“i am a leader how am ia leader”

I feel like I’m a natural leader and cause my group mates often depend on me. I’m afraid that because they’ve gotten used to me being the leader, they think I should lead every time. What should I do?
The “what makes a good leader team” have developed the term “Employee Service” to provide the required context for leaders. What makes a good leader? ….. A good leader is someone who is committed to providing their employees with the service that their people deserve.
Join a Student Club or Organization – by joining a club or organization, you can learn from your peers about leading a group of people. When the time comes, you may even step up to replace the president once they’ve graduated.
Even if you get knocked down at the first hurdle, you should always keep going. Resilience is a key trait for success as it is what can help you to continue going, no matter what. In life, you will face obstacles and things that might hinder your success. However, having resilience can really help you to bounce back from these things quickly.
Mark van Vugt and Anjana Ahuja in Naturally Selected: The Evolutionary Science of Leadership present evidence of leadership in nonhuman animals, from ants and bees to baboons and chimpanzees. They suggest that leadership has a long evolutionary history and that the same mechanisms underpinning leadership in humans can be found in other social species, too.[103] Richard Wrangham and Dale Peterson, in Demonic Males: Apes and the Origins of Human Violence, present evidence that only humans and chimpanzees, among all the animals living on Earth, share a similar tendency for a cluster of behaviors: violence, territoriality, and competition for uniting behind the one chief male of the land.[104] This position is contentious. Many animals beyond apes are territorial, compete, exhibit violence, and have a social structure controlled by a dominant male (lions, wolves, etc.), suggesting Wrangham and Peterson’s evidence is not empirical. However, we must examine other species as well, including elephants (which are matriarchal and follow an alpha female), meerkats (who are likewise matriarchal), and many others.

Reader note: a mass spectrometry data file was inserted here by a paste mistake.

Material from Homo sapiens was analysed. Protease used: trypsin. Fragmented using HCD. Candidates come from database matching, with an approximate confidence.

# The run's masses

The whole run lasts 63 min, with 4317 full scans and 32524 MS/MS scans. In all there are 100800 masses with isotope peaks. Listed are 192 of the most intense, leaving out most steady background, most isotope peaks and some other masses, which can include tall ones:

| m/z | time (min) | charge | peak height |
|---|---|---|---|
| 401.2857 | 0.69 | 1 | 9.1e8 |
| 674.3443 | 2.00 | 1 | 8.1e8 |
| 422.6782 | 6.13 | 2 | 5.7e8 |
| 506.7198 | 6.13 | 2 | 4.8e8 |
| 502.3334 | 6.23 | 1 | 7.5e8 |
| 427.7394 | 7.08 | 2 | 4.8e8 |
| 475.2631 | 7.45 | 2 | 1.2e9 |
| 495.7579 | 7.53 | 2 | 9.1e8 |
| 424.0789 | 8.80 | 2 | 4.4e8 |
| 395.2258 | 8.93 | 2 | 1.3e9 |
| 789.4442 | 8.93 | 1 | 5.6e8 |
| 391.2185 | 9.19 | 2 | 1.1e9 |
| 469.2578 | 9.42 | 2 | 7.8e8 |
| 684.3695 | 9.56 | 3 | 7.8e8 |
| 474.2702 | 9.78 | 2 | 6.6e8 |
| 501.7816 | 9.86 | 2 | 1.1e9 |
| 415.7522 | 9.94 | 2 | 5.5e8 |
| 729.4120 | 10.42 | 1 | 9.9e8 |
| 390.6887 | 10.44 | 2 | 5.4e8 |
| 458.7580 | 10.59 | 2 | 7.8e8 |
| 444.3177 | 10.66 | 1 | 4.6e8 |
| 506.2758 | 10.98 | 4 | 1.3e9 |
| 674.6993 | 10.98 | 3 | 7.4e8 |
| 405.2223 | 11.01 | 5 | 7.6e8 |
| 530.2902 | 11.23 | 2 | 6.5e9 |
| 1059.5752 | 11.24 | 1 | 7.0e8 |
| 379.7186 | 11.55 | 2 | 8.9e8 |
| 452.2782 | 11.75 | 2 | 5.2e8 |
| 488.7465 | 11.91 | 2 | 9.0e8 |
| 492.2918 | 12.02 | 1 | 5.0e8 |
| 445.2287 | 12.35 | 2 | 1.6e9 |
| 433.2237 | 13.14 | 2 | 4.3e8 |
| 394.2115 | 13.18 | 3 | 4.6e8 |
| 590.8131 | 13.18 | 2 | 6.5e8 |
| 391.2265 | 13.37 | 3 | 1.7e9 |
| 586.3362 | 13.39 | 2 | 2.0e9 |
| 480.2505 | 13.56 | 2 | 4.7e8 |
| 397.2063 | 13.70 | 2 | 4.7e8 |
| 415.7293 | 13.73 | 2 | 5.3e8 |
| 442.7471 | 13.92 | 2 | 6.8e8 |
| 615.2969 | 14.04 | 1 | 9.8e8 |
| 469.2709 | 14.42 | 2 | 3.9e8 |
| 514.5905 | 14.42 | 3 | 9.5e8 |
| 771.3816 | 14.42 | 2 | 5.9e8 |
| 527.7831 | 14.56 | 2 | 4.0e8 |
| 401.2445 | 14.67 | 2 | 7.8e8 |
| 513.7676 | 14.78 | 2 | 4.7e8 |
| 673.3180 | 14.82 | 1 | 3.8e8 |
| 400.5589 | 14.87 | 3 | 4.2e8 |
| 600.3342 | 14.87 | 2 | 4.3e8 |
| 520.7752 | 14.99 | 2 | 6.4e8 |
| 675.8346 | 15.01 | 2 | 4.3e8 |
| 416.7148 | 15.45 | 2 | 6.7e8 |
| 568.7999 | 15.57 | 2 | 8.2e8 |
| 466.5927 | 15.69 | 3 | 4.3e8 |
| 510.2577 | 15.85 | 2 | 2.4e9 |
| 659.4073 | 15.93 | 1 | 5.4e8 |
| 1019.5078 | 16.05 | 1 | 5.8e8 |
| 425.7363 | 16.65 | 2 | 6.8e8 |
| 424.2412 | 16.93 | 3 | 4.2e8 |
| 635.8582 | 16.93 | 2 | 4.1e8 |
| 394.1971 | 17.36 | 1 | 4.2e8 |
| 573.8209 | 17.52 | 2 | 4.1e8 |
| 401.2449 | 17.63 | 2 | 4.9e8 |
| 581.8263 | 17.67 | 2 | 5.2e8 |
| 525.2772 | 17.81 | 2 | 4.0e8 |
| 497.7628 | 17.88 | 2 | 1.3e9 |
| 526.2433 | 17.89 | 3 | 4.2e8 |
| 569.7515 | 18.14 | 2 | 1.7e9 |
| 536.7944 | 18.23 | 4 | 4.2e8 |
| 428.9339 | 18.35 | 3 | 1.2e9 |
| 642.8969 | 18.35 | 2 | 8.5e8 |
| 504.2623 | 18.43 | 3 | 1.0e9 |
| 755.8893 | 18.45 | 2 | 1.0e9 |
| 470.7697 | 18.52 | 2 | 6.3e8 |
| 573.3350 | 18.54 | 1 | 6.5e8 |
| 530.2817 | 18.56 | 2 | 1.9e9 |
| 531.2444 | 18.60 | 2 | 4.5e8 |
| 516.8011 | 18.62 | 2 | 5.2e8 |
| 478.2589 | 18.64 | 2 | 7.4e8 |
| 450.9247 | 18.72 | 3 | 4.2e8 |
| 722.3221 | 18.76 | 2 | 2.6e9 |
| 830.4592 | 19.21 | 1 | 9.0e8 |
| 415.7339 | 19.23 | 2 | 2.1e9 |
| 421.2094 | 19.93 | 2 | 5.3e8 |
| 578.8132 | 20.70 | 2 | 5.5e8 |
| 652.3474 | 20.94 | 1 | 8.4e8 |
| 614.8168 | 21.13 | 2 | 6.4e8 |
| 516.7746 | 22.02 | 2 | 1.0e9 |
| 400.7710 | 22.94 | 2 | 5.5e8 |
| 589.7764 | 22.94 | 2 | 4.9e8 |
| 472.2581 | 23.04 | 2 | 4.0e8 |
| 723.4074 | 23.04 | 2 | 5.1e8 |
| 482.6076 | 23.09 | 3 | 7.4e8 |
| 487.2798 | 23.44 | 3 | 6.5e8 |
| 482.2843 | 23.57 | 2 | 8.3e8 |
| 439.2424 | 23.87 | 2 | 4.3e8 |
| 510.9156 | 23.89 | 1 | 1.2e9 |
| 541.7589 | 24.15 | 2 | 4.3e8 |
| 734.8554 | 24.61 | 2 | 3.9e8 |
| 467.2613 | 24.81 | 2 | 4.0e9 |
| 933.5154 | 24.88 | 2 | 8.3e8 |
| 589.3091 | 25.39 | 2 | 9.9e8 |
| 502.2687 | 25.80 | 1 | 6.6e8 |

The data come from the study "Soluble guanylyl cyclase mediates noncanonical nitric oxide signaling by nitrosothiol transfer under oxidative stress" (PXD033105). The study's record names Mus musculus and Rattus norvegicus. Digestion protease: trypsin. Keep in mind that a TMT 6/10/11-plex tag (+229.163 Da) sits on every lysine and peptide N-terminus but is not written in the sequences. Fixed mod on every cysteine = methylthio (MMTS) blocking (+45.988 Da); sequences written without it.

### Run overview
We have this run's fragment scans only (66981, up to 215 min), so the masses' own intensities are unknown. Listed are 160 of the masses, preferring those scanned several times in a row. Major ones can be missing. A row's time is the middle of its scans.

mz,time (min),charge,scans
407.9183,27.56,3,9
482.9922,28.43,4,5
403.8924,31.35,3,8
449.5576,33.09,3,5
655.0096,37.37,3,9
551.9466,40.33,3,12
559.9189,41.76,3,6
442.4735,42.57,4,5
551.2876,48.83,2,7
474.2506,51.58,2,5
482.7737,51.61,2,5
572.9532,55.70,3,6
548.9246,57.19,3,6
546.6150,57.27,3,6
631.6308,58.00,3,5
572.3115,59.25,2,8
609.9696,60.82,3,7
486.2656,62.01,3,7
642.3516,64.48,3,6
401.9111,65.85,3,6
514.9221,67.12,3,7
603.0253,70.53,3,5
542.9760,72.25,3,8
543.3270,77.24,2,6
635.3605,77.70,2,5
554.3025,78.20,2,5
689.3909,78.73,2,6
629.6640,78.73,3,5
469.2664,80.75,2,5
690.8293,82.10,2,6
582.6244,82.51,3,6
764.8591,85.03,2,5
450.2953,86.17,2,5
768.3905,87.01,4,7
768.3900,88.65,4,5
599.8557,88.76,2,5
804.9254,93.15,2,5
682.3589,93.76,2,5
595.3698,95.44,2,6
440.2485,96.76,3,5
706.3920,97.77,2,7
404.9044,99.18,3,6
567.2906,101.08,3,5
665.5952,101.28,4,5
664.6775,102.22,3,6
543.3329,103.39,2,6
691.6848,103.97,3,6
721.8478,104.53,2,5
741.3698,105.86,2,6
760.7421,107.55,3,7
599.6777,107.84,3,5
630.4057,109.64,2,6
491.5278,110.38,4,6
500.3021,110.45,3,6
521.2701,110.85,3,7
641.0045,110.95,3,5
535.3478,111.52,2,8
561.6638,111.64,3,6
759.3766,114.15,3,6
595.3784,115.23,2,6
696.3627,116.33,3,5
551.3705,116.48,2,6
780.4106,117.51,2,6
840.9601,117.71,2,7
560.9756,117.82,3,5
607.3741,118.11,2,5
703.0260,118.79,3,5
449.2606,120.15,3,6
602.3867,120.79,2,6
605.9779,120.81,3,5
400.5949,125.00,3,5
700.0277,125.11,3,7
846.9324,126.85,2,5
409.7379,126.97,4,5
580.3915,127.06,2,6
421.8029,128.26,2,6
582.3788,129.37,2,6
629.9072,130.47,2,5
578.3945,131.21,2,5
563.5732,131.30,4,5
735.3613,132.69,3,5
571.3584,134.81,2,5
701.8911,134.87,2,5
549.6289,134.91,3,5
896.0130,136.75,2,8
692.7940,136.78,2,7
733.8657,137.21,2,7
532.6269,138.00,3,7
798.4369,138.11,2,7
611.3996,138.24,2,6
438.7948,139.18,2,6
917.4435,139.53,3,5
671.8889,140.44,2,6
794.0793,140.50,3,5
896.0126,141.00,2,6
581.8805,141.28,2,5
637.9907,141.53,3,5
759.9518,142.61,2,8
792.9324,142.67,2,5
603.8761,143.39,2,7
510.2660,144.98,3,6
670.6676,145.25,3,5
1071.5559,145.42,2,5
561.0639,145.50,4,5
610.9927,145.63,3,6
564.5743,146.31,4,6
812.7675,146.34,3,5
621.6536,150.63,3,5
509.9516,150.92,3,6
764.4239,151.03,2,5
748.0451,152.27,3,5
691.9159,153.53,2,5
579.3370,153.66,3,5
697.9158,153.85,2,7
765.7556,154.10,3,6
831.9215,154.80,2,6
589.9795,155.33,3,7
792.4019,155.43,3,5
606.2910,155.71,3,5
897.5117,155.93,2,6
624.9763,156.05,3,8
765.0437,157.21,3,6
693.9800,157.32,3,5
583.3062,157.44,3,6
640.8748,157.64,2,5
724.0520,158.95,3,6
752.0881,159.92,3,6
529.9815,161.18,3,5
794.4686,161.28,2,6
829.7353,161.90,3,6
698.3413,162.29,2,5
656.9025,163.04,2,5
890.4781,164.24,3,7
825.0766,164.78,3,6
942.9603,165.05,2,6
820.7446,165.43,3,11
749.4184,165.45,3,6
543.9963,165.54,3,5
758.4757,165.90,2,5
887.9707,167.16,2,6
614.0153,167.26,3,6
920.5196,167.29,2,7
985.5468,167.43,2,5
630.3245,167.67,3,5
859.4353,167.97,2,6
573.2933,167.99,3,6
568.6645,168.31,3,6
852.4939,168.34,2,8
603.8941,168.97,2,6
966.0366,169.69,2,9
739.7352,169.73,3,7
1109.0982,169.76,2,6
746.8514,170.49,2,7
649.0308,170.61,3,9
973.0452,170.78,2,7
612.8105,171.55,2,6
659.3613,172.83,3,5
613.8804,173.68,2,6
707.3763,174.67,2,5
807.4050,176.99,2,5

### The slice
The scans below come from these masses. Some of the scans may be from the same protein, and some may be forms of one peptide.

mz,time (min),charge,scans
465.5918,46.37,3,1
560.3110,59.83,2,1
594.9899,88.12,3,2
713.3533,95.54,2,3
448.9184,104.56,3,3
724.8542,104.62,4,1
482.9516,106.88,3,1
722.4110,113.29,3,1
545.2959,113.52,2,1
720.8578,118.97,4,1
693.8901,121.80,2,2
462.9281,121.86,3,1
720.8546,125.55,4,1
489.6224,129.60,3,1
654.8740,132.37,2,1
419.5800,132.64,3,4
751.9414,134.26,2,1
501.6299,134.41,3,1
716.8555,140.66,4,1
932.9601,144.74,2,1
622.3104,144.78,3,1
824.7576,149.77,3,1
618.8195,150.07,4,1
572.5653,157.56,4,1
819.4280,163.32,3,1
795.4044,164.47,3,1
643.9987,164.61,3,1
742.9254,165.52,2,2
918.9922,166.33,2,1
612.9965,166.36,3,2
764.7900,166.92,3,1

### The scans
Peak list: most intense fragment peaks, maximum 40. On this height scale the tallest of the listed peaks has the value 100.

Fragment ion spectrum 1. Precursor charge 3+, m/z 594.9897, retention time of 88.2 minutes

Although leaders may be born with qualities that make them effective at influencing others, good leaders are always learning. Good leaders involve themselves in accountability groups, attend leadership conferences and read books that strengthen leadership skills. Good leaders are self-motivated, set personal and professional goals and plan ahead, says Bob Pearce in his article, “Leadership — What Makes a Good Leader,” published on SelfGrowth.com.
Strategize. A mentor will probably have more vision than you because s/he’s been in the game longer, with more successes and failures. You can draw on their legacy of experience to strategize about the future.
Leadership often requires leaders to take on some management tasks, but good leaders understand that their strengths are different than those exhibited by good managers who excel in articulating the steps required to complete tasks and holding people accountable for achieving their share of assigned work.
Competence in most cases refers to someone being properly qualified and educated, but just people some people can learn something quicker than others doesn’t necessarily mean they are more intelligent.